"In the AFL-CIO, the rank-and-file have no voice in electing their officials, because only the candidates of the Old Guard can be on the ballot," he writes.

Certainly, the AFL-CIO is not reflecting the old adage that when "the going gets tough, the tough get going." They recoil from any public criticism of Barack Obama, who disregards or and humiliates them by his actions.

Mr. Obama promised labor in 2008 to press for a $9.50 federal minimum wage by 2011, and the Employee Free Choice Act, especially "card check," and then forgot about both commitments. He has not spoken out and vigorously fought for an adequate OSHA inspection and enforcement budget to diminish the tens of thousands of workplace related fatalities every year. He's been too busy managing drones, Kandahar and outlying regions of the quagmire of our undeclared wars.

Nothing Obama does seems to publically rile the AFL-CIO. In February, he crossed Lafayette Square from the White House with great fanfare to visit his pro-Republican opponents at the US Chamber of Commerce yet declined to go around the corner and visit the AFL-CIO headquarters. Where was the public objection from the House of Labor?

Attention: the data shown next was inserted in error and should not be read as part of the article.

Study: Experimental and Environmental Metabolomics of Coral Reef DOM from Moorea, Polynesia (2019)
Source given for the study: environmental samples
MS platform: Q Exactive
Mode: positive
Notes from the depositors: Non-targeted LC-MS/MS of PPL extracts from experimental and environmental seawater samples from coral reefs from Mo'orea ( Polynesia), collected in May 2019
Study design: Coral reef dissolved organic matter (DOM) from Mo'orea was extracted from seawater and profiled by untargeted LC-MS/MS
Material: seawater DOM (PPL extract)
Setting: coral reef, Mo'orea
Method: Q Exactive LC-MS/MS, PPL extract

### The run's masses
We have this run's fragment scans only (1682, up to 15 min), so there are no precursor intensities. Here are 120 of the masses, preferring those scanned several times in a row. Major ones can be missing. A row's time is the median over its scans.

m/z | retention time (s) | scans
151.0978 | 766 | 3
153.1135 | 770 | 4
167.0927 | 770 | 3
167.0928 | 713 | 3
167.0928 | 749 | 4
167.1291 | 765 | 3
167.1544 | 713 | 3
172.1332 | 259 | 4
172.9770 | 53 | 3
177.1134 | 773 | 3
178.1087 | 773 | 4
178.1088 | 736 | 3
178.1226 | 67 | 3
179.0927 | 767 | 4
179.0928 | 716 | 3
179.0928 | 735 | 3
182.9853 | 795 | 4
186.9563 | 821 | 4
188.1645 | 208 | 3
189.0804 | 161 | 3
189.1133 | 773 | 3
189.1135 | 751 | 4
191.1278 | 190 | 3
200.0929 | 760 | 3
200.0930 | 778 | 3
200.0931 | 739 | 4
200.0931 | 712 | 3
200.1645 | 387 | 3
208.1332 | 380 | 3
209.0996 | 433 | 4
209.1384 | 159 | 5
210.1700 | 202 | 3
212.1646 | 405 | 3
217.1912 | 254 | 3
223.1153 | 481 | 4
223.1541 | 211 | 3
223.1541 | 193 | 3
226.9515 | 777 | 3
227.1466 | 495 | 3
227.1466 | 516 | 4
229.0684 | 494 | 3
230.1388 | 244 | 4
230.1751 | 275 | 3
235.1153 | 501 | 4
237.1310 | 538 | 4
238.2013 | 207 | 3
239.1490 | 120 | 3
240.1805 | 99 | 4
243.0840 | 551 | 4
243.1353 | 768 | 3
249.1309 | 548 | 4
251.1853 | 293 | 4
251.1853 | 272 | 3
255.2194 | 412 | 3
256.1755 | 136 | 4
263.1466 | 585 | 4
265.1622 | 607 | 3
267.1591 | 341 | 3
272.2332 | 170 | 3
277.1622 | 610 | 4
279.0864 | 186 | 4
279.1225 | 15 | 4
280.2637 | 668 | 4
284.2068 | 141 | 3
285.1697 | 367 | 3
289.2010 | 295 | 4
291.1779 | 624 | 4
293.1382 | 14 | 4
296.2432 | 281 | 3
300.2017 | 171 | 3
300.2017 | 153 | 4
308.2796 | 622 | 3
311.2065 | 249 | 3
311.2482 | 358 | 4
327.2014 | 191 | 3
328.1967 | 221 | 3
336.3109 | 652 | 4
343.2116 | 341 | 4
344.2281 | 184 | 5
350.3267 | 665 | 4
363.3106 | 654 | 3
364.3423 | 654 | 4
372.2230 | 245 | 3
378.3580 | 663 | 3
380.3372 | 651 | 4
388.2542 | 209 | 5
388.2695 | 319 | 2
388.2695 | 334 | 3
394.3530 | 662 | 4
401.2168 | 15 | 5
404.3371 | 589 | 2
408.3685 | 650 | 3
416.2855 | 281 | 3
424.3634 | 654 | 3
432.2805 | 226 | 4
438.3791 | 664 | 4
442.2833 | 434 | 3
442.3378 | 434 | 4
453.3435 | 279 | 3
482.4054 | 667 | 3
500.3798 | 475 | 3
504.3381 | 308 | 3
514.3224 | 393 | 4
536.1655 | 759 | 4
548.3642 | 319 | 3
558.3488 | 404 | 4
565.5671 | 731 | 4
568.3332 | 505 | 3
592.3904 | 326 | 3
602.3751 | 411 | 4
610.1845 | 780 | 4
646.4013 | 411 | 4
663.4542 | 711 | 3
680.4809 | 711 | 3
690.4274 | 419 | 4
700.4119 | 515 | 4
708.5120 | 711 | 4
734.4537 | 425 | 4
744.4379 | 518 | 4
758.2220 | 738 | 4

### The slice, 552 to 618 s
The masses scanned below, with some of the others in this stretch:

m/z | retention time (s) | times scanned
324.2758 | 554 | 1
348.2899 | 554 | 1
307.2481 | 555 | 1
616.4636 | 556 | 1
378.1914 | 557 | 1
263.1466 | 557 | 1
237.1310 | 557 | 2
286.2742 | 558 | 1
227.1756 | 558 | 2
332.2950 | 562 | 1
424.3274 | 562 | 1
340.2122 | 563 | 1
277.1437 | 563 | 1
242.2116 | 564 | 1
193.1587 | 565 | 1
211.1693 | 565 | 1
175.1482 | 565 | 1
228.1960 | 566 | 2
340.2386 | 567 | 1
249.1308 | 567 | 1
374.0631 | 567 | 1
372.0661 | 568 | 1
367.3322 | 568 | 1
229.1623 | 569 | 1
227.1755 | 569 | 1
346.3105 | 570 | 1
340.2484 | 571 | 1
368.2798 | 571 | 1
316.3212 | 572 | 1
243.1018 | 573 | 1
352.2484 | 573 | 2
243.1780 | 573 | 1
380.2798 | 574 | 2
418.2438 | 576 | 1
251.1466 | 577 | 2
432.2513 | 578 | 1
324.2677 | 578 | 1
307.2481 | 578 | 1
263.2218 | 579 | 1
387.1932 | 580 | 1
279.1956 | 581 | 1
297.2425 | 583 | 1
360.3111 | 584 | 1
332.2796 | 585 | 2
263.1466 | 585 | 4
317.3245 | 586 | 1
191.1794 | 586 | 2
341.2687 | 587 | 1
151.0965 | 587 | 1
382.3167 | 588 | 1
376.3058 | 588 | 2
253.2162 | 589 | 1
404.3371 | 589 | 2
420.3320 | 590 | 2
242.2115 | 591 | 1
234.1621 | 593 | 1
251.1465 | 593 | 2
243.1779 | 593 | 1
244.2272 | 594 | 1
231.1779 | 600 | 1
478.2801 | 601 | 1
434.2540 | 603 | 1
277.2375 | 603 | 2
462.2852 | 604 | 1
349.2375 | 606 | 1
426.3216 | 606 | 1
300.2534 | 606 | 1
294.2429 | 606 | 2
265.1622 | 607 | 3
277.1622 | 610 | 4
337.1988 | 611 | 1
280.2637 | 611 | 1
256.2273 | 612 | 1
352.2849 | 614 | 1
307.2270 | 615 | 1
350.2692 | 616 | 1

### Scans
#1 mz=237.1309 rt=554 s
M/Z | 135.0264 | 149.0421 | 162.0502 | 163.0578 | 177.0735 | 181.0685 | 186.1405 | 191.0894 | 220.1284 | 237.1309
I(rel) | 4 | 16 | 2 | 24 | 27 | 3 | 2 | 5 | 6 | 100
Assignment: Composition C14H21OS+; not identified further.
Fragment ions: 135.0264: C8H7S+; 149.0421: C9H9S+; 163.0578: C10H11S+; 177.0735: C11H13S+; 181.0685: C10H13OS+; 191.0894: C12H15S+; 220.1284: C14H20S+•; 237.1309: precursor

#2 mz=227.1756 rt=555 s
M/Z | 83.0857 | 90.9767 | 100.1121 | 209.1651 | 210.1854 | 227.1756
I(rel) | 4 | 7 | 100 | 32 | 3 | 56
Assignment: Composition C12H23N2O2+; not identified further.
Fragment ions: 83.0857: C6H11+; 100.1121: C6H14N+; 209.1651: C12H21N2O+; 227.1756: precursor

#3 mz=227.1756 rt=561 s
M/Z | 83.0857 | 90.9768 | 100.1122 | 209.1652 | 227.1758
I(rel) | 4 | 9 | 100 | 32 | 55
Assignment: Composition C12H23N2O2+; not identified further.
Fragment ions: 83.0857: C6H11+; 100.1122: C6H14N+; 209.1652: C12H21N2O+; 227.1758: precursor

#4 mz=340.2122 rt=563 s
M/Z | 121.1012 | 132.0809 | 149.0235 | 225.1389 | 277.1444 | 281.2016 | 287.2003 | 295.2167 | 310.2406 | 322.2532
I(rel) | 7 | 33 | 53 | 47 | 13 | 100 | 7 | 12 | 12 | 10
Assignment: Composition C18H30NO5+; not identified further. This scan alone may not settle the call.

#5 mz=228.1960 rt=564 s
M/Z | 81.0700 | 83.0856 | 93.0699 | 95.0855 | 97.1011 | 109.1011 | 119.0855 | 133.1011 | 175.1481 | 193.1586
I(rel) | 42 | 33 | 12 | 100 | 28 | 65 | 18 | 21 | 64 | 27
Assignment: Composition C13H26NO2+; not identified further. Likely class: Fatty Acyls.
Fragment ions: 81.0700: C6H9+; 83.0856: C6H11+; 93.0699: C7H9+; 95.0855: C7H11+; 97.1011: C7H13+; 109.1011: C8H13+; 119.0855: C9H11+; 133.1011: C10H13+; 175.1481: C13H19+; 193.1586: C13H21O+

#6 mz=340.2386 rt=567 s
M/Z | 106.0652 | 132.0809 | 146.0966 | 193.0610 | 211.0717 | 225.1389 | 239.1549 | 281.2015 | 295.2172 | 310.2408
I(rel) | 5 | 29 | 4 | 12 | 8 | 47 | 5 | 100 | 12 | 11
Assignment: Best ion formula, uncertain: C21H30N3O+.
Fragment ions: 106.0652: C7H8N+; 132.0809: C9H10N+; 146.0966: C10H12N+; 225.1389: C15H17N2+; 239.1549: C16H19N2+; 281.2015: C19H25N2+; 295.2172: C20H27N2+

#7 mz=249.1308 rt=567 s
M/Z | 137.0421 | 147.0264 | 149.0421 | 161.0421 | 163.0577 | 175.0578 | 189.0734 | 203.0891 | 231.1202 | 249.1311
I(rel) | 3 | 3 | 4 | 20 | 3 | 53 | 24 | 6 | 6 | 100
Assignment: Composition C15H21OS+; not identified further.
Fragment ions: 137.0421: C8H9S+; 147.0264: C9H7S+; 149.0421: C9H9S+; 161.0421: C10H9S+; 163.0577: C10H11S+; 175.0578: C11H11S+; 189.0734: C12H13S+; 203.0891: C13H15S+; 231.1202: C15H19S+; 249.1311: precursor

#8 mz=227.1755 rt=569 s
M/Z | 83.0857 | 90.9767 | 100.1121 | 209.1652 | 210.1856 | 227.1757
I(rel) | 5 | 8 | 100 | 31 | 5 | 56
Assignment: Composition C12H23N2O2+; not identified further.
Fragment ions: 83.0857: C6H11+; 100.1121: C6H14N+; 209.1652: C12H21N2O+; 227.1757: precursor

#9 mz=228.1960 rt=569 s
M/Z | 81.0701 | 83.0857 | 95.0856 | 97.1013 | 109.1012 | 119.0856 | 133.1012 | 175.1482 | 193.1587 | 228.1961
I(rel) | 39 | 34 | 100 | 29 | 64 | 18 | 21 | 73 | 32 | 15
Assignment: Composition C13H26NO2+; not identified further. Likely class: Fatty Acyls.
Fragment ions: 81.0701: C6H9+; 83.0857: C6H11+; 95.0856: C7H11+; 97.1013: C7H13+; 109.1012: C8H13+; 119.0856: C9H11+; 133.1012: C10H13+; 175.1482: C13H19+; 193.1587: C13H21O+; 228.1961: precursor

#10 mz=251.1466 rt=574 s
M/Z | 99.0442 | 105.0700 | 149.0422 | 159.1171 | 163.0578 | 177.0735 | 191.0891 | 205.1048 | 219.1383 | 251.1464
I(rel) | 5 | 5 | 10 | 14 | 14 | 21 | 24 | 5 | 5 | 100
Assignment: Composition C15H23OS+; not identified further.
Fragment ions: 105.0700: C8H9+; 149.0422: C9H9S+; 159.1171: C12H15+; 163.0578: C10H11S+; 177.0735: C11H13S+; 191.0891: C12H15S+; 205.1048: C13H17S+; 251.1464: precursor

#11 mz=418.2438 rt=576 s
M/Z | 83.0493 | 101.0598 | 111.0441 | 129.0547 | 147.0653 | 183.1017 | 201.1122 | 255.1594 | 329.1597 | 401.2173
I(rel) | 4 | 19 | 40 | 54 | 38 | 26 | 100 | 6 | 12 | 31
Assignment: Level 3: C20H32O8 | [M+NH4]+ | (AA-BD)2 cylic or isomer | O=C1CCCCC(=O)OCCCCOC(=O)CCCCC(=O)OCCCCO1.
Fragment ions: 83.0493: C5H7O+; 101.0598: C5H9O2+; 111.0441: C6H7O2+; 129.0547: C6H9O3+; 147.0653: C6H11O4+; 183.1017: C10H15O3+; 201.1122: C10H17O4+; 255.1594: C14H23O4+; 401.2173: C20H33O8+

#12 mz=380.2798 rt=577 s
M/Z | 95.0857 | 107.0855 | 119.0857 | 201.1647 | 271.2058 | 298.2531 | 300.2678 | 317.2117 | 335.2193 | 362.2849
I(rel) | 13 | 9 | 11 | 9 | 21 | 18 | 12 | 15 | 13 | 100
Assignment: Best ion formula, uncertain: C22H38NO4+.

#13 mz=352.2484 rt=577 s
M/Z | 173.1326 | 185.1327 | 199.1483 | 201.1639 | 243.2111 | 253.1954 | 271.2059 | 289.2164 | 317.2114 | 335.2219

He prevents his vice-president from responding to the Wisconsin state federation of Labor's invitation to address the biggest rally in Madison, Wisconsin protesting labor's arch enemy, Republican Governor Scott Walker. Biden, a self-styled "union guy," wanted to go but the political operatives in the White House said NO. Still no public objection from Labor's leaders.

Kelber describes the lack of a strong, funded national and international strategy to deal with the growing gap between rich and poor and the expanding shipment of both blue and white collar jobs abroad. He laments AFL-CIO's failure to develop a "working relation with the new global unions that are challenging transnational corporations and winning some agreements." He also notes that the AFL's top leaders "have minimal influence at world labor conferences. They rarely attend them, even when they are invited."

Pushing for higher wages and worker rights in the poorer developing countries, including the adoption of International Labor Organization (ILO) standards has great merit and is also a constructive way to also protect American workers.